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  • Ashley Sauvé Health

Bacteria Spotlight: Lactobacillus



What is Lactobacillus?

Lactobacillus is a type of commensal lactic-acid gram-positive bacteria found in the human microbiomes (like the gut, oral cavity, urinary tract, and genital tracts). It makes up the majority of the vaginal microbiome.


There are many species of lactobacillus that are known to infer health benefits on us as the host. Here are a few common one's you might've heard of:

  • Lactobacillus Acidophilus

  • Lactobacillus Casei

  • Lactobacillus Rhamnosus

  • Lactobacillus Plantarum



What does lactobacillus do?

Lactobacillus species like L. acidophilus has been shown to help "rebalance" the microbiome, meaning it can help to keep numbers of more pathogenic species at bay. Likewise, it has a similar impact on the vaginal microbiome (as much of the vaginal microbiome contains lactobacillus' species), helping to keep things like UTI's and other bacterial infections (like bacterial vaginosis) from occurring. This particular strain has also been shown to reduce instances of candida albicans overgrowth (that could lead to yeast infections).


Certain lactobacillus strains have been shown to decrease pro-inflammatory cytokines in the gut, meaning they have a protective role against inflammation (and inflammatory conditions in the gut like ulcerative colitis and crohn's), which can be helpful in the case of IBD, IBS, dysbiosis, etc.


Some strains have also been shown to have a regulatory effect on the gut's immune system. Upwards of 70% of the immune system resides in the gut — certain lactobacilli can help to keep this system running smoothly.


Another benefit we've seen with regards to lactobacillus, is its ability to lower cholesterol levels. Namely LDL cholesterol (which is touted as the "bad" cholesterol). In this way, these bugs can positively impact cardiovascular health, weight management, and inflammation.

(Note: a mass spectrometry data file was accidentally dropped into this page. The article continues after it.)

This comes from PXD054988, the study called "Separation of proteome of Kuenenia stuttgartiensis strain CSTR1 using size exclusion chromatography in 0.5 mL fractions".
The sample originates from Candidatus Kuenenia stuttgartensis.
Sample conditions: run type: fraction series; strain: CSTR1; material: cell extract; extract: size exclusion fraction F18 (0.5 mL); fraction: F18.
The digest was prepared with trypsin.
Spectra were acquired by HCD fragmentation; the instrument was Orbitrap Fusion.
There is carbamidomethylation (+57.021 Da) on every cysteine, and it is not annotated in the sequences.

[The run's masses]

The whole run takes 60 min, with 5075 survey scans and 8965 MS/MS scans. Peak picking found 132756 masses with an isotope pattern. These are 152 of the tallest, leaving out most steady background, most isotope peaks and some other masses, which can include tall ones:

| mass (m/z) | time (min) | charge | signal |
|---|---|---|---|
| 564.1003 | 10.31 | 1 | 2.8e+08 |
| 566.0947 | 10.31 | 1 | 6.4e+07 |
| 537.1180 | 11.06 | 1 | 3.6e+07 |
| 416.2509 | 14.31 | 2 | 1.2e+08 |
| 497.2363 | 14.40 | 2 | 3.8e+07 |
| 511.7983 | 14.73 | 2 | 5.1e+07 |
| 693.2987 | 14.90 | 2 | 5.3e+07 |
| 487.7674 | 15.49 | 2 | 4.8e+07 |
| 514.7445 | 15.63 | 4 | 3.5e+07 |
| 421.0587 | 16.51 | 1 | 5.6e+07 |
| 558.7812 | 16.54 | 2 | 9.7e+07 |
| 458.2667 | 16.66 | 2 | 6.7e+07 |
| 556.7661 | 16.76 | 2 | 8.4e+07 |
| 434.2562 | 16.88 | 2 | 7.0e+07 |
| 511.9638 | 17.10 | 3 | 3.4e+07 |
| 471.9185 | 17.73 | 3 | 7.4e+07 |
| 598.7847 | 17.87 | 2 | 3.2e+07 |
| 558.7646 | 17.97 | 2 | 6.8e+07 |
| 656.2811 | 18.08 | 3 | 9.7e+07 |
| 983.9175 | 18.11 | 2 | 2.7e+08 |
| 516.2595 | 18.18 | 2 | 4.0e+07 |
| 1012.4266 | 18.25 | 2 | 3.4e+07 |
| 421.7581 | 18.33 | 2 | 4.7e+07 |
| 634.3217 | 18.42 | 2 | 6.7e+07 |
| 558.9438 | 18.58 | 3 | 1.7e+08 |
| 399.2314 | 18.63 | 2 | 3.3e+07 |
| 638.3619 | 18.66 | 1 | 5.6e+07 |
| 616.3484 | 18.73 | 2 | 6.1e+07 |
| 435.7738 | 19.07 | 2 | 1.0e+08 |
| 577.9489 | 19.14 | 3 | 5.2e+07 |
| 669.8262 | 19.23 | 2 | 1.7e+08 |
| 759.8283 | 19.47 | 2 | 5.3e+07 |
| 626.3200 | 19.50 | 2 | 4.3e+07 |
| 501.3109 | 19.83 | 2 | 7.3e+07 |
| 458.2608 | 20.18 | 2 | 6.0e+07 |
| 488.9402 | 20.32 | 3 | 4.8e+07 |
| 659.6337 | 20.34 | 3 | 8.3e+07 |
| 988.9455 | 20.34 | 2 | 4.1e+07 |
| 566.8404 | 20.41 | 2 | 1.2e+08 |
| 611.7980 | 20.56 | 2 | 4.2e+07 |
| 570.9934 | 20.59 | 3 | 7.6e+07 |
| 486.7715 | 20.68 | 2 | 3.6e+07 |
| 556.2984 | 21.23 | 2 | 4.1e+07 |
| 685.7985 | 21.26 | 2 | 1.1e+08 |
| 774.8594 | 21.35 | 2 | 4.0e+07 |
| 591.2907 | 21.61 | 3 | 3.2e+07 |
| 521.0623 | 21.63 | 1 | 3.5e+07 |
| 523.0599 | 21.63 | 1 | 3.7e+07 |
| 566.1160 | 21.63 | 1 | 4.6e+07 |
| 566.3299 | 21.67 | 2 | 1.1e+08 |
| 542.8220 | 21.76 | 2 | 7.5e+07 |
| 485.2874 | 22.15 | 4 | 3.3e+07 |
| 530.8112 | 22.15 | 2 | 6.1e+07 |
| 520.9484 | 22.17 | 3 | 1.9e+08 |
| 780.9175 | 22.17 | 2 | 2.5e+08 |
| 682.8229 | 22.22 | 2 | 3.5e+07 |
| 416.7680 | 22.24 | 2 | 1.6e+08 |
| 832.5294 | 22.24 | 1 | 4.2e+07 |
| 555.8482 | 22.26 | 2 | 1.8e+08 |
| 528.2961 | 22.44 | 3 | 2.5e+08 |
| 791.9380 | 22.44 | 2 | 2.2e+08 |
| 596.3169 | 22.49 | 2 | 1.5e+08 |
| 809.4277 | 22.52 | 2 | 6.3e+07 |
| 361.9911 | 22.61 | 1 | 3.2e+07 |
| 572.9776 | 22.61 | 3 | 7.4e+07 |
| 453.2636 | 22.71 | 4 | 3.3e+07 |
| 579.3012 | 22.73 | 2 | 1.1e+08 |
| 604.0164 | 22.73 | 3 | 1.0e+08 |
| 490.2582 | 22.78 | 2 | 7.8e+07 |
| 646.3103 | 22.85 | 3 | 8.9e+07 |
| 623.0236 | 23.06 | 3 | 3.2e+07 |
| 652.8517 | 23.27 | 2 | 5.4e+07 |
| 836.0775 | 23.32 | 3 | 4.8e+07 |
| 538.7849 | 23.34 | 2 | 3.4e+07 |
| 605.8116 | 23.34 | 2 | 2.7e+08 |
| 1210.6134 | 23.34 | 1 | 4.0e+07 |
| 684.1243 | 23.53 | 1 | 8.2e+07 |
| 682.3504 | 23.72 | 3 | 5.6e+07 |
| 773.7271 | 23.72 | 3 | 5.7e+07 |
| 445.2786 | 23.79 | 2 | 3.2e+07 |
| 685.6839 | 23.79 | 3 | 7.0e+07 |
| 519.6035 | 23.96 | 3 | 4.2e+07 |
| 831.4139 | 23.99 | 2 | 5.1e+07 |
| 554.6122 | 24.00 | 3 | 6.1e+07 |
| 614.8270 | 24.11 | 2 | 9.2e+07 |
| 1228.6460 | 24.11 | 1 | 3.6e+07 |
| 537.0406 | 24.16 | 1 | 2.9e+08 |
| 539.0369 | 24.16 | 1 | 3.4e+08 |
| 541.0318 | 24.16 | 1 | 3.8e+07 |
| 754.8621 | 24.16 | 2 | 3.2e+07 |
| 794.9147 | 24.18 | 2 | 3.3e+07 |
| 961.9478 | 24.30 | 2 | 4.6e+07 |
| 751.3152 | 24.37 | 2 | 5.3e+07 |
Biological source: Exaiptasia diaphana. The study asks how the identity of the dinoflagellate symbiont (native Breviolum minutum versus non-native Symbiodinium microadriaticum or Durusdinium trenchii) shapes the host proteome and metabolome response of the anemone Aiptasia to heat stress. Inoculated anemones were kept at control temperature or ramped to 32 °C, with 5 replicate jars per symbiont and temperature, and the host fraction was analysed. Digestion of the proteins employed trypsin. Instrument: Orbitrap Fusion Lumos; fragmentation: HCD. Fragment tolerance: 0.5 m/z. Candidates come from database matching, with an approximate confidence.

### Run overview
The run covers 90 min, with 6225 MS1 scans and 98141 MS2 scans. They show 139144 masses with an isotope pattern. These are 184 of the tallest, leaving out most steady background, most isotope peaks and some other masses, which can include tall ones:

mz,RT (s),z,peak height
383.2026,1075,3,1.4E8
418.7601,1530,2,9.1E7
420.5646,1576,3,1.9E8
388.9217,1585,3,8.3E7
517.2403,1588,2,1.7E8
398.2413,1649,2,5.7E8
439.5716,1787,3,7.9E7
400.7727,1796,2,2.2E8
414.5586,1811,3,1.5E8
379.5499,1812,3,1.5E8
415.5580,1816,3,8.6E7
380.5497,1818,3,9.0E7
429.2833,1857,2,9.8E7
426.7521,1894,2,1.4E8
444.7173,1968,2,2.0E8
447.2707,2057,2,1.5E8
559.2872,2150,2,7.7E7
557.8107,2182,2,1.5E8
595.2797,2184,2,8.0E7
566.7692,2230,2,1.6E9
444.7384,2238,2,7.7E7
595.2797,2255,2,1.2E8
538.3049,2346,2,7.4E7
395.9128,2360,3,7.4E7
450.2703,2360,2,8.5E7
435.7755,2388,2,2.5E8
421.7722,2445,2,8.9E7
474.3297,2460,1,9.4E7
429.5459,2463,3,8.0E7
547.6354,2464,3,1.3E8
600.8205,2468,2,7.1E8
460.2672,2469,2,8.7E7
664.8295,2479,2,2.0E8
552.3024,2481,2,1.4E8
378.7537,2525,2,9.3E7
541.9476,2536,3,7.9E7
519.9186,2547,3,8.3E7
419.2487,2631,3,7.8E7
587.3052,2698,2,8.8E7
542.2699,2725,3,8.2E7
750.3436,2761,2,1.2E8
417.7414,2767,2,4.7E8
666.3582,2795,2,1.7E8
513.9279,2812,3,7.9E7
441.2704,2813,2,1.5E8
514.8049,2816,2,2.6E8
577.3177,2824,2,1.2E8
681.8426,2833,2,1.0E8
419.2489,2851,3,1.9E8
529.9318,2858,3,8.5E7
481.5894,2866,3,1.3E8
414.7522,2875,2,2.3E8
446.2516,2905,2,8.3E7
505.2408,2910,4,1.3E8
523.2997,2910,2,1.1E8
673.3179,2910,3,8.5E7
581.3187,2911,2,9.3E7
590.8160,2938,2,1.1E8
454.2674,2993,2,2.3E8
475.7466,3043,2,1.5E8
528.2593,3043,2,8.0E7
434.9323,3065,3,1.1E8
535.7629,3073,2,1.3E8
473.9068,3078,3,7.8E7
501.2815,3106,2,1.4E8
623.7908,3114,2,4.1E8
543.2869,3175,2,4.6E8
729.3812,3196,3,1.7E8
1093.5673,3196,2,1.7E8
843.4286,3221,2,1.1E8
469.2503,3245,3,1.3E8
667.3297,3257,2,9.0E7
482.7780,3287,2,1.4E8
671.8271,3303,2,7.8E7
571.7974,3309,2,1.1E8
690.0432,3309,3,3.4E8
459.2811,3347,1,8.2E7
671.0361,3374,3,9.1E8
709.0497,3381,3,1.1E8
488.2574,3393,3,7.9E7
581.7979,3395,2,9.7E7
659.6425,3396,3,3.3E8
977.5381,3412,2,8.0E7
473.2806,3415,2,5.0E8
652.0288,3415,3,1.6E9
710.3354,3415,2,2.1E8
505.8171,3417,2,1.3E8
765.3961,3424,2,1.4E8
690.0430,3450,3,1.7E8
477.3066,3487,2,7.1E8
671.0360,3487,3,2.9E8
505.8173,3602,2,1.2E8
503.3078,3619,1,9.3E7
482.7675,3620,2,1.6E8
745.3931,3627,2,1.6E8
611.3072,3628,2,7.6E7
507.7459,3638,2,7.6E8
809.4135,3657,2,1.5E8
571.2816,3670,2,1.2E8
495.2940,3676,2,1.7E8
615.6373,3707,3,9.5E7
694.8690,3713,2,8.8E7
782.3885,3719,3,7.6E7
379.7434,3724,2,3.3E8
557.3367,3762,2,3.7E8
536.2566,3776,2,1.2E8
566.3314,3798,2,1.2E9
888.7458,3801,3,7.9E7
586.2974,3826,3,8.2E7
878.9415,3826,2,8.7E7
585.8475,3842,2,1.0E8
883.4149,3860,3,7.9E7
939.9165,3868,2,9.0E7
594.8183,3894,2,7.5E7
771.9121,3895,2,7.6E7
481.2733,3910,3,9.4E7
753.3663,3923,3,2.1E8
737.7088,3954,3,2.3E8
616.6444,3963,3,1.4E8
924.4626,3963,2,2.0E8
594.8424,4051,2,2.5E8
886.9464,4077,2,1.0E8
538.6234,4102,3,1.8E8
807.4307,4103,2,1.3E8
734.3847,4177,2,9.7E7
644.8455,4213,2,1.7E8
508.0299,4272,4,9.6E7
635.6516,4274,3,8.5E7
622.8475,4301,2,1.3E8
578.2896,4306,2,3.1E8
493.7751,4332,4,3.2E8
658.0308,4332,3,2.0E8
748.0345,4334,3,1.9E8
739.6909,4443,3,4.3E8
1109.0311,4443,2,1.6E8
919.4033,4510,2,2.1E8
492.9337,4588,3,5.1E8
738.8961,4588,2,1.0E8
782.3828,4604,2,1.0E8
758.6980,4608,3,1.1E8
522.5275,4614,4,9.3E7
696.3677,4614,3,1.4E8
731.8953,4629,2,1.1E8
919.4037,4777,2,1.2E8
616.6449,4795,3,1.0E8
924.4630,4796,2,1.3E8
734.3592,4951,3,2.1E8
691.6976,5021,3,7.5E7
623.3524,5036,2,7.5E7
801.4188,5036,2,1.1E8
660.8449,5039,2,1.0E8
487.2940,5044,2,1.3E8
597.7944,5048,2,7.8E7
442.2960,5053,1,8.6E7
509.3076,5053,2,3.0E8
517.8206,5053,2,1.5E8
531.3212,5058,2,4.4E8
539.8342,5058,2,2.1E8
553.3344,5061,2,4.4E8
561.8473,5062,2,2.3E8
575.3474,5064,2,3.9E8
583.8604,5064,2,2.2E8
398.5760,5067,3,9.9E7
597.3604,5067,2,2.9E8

How to increase lactobacillus?

Lactobacillus can be found in fermented dairy products like yogurt and kefir, fermented vegetables, and even in the production of certain alcohols.


A great way to get more lactobacillus into your day-to-day is to consume fermented foods! If you tolerate dairy, good quality (ideally organic) sheeps or goat's milk kefir and yogurt (these types of dairy are generally better tolerated) are a great addition to your nutrition. Likewise, exploring lacto-fermented foods are a great way to get more of these beneficial bugs in:

  • Sauerkraut

  • Kimchi

  • Sourdough

  • Tempeh

  • Miso

  • Kombucha (in small amounts)


Lactobacillus strains are also commonly found in a variety of probiotic formulas (multi-strain formulas), alongside other species like Bifidobacterium and Saccharomyces boulardii. Multi-strain probiotics can provide you with a wide variety of lactobacillus strains, providing you with a variety of benefits!


Likewise, it's always really important to make sure that you're always "feeding" your microbiome with the nutrients that it needs. Here are a few things to consider:

  • Aim for 6 cups a day of vegetables and fruit (and aim for a variety!) — this will help ensure you're getting lots of good fiber that your gut-bugs love to eat

  • Incorporate prebiotic fibers: onion, garlic, chicory, sunchokes, asparagus, plantain flower, green banana, etc. are all high in prebiotics

  • Get your polyphenols in! (these are nutrients found in foods that are coloured deeply.. so embrace eating the rainbow)

To learn more about probiotics that I love, and how to further take care of your gut and your microbiome, check out my FREE Beginner's Guide to Gut Healing.




Key Take-Aways


  • Lactobacillus is an important gram-positive bacteria found in the human microbiomes (within the gut, oral cavity, vagina, etc.).

  • Certain strains of lactobacillus have been shown to positively impact us via helping to balance the gut and vaginal microbiome (to fight against imbalances and infections), lowering inflammation, lowering "bad" cholesterol, and supporting a healthy immune system.

  • To get more of these strains, consumed fermented foods daily, and perhaps look into a multi-strain probiotic.

  • Support your gut microbiome through a variety of plant foods every day, prebiotic fibers, and polyphenols.




If you dig deeper into your microbiome and see what your lactobacillus levels look like, check out my programs Gut Reset Program and Gut Rehab Intensive, where you'll have access to stool testing that can give you a deeper look into your gut microbiome.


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